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Tax Salience, Voting, and Deliberation

  • Rupert Sausgruber
  • Jean-Robert Tyran

Tax incentives can be more or less salient, i.e. noticeable or cognitively easy to process. Our hypothesis is that taxes on consumers are more salient to consumers than equivalent taxes on sellers because consumers underestimate the extent of tax shifting in the market. We show that tax salience biases consumers’ voting on tax regimes, and that experience is an effective de-biasing mechanism in the experimental laboratory. Pre-vote deliberation makes initially held opinions more extreme rather than correct and does not eliminate the bias in the typical committee. Yet, if voters can discuss their experience with the tax regimes they are less likely to be biased.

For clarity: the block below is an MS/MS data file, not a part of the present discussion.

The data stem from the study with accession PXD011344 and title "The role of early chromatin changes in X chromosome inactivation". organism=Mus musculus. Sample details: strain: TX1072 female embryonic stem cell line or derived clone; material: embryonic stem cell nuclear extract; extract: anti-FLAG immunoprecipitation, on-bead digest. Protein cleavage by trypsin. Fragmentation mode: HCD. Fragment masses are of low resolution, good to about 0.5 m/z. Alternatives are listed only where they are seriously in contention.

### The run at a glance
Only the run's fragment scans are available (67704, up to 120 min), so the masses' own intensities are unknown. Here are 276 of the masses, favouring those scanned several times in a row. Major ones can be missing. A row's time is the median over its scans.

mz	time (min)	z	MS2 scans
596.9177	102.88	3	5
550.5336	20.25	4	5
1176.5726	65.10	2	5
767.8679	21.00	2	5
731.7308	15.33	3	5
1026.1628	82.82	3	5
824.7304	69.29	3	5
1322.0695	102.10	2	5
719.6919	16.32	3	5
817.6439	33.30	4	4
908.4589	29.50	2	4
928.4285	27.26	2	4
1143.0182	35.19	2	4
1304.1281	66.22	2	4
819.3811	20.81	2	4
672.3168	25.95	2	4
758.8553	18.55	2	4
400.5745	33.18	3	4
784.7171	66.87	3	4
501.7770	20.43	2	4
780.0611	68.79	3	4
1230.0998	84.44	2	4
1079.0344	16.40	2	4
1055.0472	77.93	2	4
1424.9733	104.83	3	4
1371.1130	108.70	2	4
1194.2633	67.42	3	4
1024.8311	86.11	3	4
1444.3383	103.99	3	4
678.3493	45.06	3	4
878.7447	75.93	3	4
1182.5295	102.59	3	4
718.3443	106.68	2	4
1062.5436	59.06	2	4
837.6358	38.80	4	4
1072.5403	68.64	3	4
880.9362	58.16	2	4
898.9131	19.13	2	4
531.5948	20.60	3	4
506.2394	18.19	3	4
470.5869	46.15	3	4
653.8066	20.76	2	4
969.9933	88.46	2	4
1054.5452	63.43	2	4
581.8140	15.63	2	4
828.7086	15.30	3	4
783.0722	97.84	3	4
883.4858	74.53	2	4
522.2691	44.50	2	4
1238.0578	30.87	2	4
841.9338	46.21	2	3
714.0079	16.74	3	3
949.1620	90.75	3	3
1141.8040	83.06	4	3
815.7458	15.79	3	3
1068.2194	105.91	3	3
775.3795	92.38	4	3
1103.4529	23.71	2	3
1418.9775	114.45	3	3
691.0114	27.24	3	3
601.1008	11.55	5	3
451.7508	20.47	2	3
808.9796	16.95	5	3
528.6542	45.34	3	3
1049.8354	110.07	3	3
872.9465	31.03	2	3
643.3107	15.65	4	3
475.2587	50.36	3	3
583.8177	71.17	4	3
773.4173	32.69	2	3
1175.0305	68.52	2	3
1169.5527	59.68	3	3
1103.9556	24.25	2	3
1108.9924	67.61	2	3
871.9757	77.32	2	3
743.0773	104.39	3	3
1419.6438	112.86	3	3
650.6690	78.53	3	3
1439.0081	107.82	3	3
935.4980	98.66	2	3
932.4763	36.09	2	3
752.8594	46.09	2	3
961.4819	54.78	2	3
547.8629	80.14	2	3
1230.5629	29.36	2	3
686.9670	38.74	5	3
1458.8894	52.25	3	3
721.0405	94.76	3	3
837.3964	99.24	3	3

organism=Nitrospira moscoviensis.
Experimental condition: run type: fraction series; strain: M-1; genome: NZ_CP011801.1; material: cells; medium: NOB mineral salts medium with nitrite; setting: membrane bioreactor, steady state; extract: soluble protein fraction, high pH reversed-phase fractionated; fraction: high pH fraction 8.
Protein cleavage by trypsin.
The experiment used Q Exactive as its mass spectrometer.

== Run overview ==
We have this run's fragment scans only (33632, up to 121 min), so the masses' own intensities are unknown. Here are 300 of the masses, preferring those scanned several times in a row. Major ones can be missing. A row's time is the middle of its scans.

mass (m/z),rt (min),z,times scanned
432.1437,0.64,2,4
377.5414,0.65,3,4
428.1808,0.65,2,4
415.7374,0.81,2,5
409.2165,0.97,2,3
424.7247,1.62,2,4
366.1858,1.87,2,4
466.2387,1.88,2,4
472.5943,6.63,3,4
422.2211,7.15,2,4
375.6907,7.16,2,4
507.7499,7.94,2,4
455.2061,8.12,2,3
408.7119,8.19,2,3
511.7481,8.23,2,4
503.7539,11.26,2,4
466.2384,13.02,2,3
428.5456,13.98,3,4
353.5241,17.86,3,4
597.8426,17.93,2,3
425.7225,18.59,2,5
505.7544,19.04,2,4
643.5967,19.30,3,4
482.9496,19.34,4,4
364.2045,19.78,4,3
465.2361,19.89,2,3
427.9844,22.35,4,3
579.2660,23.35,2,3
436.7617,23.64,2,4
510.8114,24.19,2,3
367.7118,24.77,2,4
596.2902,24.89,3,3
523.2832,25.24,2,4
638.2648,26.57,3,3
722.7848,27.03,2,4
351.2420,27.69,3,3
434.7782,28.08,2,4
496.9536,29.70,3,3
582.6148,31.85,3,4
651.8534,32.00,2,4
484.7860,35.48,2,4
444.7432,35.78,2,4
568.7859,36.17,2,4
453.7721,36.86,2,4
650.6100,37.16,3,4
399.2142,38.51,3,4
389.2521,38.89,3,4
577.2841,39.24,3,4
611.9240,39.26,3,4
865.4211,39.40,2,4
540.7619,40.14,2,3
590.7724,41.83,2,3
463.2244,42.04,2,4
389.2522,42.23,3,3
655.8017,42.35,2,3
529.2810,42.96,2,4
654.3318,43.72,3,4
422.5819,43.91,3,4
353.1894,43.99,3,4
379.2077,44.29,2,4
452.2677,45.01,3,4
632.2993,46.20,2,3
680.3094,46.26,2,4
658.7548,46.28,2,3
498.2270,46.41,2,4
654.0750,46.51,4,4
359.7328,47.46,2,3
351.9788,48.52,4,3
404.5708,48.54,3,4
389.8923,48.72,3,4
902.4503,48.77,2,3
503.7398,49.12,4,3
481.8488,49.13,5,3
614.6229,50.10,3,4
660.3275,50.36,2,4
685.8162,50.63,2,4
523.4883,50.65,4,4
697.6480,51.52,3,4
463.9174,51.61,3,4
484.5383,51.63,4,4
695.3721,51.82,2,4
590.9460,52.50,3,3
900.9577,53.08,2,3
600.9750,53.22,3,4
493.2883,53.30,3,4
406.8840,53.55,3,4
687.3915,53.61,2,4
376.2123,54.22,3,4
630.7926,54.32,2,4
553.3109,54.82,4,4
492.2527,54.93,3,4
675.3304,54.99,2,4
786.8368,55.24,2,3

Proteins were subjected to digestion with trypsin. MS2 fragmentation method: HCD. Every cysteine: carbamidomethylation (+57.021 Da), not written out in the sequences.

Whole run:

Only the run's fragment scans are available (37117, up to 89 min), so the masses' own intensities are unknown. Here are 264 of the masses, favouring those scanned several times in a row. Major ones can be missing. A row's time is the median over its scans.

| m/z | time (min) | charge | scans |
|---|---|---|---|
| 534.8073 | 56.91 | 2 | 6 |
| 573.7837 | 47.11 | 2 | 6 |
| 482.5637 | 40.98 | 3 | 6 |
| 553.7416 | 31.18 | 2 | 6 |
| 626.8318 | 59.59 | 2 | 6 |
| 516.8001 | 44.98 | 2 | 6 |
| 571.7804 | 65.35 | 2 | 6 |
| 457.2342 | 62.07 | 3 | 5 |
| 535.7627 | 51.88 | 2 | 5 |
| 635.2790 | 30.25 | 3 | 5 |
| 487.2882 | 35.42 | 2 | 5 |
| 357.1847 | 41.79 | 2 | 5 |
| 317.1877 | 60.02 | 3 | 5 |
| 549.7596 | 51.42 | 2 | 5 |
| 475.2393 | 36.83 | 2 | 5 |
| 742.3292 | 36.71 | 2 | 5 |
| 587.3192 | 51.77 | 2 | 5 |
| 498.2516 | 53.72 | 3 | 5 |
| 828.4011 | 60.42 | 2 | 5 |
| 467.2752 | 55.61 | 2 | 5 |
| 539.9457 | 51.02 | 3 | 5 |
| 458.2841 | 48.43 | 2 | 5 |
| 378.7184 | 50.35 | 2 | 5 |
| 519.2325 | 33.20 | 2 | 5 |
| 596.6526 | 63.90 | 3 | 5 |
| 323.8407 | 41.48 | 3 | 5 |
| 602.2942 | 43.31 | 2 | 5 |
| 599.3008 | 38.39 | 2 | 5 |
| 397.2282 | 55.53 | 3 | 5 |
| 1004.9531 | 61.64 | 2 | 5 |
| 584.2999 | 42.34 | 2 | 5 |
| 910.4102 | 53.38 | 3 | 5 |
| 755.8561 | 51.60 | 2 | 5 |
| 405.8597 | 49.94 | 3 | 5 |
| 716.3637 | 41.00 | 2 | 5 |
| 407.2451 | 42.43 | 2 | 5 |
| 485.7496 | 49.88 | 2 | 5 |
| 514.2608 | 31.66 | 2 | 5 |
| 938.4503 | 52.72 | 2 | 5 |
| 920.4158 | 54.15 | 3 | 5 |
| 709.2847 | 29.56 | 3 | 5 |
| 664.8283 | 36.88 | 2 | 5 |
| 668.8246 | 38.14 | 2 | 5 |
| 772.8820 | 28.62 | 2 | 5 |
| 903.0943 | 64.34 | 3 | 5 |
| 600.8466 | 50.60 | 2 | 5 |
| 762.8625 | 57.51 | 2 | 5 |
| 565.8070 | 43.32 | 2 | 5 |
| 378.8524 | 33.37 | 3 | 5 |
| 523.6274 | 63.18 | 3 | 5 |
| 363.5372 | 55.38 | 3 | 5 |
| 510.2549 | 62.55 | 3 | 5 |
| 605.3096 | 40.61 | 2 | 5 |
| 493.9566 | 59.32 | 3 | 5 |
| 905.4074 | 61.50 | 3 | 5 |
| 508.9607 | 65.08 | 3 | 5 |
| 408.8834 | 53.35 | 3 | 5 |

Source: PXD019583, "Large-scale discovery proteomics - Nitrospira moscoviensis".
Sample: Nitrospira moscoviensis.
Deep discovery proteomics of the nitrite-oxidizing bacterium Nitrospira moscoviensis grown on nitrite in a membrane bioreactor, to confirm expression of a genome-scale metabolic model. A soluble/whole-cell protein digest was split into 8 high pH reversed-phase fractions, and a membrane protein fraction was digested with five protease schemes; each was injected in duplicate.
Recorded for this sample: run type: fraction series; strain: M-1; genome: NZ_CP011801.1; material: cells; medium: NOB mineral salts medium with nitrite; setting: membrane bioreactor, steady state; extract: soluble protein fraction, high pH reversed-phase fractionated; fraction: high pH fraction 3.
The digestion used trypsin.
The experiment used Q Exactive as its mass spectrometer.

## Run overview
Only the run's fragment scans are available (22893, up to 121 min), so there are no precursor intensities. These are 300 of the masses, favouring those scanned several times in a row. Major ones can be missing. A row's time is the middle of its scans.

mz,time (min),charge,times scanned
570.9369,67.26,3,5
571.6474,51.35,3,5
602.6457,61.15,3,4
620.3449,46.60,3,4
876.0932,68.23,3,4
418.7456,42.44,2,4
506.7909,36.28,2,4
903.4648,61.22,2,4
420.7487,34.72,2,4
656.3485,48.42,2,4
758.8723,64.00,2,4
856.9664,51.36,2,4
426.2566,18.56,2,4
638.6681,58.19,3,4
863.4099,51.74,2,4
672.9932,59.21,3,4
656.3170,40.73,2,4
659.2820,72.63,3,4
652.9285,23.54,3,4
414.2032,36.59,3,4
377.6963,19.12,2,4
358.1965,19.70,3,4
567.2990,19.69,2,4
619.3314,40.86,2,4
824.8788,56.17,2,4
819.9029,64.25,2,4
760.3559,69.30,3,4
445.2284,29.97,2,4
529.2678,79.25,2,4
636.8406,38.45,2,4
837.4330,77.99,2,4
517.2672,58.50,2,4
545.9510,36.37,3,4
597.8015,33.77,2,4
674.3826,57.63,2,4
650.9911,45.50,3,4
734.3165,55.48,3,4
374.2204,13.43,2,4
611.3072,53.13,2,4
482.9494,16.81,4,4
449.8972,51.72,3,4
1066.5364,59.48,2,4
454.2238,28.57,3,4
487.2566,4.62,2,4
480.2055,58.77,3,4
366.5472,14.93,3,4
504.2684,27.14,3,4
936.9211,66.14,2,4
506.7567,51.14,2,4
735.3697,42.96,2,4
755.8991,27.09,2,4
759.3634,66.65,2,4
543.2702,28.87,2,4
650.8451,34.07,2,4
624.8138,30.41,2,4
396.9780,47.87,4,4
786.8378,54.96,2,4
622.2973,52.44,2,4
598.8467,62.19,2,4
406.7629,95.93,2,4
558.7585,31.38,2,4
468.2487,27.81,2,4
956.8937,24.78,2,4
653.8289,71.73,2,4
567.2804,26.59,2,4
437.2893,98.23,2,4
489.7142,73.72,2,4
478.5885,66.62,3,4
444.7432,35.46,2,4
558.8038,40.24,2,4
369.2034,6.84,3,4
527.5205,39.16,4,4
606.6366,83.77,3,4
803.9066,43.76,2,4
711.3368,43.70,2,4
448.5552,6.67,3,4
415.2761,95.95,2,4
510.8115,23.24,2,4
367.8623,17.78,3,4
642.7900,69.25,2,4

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Paper provided by The Austrian Center for Labor Economics and the Analysis of the Welfare State, Johannes Kepler University Linz, Austria in its series NRN working papers with number 2009-25.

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Length: 31 pages
Date of creation: Oct 2009
Date of revision:
Handle: RePEc:jku:nrnwps:2009_25
Contact details of provider: Postal: NRN Labor Economics and the Welfare State, c/o Rudolf Winter-Ebmer, Altenbergerstr. 69, 4040 Linz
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